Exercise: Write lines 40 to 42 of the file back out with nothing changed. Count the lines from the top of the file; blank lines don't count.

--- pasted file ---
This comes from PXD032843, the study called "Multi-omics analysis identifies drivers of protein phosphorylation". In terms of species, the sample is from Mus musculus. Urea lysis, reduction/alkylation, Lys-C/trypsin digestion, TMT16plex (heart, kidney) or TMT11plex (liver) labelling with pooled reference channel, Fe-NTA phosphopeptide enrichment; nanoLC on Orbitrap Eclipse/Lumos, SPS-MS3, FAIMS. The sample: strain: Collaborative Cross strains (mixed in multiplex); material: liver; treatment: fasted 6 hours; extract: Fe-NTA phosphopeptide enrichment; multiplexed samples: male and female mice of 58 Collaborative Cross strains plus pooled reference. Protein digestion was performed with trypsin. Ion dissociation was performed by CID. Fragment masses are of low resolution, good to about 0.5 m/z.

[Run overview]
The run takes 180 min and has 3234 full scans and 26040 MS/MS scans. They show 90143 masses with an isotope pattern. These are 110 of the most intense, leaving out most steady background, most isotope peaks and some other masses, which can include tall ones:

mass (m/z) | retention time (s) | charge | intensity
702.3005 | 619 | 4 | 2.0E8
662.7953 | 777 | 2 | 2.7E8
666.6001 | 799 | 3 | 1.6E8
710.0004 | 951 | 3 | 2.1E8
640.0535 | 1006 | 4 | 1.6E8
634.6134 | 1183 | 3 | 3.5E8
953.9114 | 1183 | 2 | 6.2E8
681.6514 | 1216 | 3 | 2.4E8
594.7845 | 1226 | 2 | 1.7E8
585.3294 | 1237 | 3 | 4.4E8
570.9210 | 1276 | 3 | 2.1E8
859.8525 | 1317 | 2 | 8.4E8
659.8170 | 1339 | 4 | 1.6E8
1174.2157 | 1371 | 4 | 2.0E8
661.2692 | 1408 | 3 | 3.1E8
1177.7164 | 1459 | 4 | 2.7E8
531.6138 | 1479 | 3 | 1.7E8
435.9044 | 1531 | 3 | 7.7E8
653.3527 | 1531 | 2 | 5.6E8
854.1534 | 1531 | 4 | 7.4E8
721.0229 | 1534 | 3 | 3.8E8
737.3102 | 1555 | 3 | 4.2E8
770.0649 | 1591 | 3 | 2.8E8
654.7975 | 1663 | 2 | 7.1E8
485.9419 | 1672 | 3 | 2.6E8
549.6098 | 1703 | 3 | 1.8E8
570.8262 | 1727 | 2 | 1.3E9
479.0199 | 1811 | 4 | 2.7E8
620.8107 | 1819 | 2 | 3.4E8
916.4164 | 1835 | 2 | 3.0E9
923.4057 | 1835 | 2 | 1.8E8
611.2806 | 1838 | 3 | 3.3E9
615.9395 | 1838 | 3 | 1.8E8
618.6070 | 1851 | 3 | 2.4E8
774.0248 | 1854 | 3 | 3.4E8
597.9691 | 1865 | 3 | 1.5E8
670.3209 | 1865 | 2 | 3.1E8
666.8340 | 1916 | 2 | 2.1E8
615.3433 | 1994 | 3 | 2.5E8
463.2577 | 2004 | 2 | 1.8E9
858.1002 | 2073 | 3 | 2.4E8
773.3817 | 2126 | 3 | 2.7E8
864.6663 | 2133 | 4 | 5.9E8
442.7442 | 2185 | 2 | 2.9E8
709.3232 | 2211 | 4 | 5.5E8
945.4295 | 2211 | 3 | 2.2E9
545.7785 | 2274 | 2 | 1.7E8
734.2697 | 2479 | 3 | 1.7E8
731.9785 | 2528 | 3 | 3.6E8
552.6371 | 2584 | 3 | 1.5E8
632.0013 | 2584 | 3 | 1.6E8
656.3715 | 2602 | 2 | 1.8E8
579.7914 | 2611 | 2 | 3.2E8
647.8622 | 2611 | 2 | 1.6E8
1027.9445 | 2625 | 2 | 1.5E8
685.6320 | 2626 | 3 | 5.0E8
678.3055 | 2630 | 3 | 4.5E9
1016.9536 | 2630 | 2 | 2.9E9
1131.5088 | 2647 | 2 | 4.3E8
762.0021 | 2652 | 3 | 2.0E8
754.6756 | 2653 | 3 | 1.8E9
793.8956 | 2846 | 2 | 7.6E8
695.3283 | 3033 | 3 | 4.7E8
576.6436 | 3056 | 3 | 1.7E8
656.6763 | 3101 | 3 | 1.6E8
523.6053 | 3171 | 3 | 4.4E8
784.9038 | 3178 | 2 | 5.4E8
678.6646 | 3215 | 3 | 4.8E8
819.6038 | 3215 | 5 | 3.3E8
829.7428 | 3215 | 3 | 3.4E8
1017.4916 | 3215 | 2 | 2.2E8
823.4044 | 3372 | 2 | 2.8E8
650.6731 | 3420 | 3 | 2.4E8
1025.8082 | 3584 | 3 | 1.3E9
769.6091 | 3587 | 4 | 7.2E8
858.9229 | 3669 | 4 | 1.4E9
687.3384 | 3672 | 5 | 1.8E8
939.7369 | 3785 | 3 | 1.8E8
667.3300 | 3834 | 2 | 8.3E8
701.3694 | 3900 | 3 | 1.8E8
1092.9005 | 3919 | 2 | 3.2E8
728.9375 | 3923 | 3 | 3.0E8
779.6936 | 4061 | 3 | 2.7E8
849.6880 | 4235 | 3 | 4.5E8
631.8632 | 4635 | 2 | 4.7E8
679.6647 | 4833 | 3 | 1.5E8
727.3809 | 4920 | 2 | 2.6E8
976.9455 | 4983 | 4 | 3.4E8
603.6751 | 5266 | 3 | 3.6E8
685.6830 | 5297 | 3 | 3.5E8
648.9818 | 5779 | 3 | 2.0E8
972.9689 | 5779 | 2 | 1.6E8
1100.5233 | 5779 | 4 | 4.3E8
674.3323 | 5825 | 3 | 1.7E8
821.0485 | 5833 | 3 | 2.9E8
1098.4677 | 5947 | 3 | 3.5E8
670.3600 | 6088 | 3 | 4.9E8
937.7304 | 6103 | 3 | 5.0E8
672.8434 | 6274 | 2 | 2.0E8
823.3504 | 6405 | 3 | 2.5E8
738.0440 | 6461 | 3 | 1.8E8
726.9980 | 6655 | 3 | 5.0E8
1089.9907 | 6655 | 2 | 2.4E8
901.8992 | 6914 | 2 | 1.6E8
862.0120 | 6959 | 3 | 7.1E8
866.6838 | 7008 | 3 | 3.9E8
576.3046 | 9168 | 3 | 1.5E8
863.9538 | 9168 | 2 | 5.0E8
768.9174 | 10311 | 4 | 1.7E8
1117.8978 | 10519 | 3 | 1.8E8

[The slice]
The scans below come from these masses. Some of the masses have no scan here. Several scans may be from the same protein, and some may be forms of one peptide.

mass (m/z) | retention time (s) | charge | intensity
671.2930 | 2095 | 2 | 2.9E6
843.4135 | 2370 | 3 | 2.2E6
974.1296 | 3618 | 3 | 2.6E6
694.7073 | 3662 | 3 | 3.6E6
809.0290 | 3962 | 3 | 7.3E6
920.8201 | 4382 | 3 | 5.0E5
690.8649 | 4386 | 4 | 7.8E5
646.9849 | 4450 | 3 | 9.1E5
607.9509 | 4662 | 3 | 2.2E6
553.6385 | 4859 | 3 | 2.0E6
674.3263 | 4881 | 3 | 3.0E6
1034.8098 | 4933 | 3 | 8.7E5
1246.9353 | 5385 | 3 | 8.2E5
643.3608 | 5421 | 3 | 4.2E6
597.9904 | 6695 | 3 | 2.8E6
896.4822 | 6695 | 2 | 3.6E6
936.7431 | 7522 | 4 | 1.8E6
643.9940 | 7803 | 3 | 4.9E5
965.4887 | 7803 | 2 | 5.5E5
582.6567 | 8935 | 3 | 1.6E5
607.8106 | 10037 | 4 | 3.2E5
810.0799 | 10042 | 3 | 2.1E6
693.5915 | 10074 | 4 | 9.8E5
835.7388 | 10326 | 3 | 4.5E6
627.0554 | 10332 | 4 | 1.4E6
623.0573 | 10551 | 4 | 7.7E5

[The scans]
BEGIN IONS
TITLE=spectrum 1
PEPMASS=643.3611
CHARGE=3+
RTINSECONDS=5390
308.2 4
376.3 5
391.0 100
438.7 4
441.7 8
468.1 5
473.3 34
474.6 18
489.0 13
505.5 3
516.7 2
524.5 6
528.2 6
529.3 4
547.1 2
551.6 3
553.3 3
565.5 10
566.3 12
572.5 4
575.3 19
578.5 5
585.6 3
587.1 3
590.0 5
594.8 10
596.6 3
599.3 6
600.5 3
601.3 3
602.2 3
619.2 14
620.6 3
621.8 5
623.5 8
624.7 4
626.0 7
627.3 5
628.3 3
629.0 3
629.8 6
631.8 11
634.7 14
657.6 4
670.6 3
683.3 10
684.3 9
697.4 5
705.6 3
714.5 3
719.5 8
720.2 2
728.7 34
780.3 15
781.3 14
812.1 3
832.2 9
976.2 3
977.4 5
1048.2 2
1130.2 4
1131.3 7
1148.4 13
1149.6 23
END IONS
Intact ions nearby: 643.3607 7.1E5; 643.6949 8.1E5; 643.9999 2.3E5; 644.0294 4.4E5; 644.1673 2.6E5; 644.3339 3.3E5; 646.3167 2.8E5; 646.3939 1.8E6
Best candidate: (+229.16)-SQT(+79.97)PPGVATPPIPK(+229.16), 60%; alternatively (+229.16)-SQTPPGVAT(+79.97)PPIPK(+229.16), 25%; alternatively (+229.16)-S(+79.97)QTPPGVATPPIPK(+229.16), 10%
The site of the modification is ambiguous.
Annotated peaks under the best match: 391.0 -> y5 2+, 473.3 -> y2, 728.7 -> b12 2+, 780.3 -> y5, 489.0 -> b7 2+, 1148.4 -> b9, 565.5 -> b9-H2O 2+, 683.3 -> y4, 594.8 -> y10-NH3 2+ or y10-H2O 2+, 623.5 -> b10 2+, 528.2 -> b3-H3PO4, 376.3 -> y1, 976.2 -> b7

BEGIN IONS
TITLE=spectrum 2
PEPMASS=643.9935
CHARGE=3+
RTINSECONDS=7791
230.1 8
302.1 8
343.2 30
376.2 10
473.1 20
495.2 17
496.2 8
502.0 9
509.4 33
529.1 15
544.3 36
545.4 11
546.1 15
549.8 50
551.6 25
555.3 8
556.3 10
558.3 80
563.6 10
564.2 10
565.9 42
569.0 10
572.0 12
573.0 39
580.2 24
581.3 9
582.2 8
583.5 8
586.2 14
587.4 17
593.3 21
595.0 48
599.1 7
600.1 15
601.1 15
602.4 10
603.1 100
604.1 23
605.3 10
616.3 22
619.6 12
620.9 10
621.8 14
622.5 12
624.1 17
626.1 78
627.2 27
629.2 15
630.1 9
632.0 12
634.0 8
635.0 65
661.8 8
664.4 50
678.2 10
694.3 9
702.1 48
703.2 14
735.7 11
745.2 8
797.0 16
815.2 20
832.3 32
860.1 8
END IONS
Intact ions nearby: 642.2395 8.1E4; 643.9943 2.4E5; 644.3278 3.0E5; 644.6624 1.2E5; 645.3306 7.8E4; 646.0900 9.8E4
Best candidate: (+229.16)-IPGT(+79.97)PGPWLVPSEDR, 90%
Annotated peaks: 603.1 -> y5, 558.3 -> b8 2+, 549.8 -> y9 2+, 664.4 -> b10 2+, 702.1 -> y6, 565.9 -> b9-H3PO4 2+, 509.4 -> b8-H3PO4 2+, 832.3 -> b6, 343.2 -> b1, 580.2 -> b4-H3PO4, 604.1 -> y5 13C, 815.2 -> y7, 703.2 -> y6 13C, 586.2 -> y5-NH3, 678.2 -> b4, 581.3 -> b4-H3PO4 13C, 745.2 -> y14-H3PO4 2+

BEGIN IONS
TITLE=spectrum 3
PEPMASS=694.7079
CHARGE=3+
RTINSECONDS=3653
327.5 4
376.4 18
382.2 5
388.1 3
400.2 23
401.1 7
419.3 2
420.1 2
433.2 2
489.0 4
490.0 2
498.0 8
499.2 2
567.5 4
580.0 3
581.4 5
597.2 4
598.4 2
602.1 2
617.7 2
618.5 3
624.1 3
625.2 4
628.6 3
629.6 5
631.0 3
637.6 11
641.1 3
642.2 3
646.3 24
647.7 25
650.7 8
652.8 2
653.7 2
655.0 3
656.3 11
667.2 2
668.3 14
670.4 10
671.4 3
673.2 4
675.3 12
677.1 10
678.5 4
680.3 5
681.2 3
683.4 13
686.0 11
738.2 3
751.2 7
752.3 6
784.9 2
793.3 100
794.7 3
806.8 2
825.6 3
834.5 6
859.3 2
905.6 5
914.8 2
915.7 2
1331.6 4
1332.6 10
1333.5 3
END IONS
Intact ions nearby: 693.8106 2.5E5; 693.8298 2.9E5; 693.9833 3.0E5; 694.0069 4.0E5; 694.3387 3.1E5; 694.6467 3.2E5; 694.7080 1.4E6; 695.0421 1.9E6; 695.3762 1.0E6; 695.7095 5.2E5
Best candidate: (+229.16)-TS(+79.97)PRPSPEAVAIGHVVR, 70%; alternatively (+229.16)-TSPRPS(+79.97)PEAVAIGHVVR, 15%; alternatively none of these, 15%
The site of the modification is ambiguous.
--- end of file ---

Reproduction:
597.9691 | 1865 | 3 | 1.5E8
670.3209 | 1865 | 2 | 3.1E8
666.8340 | 1916 | 2 | 2.1E8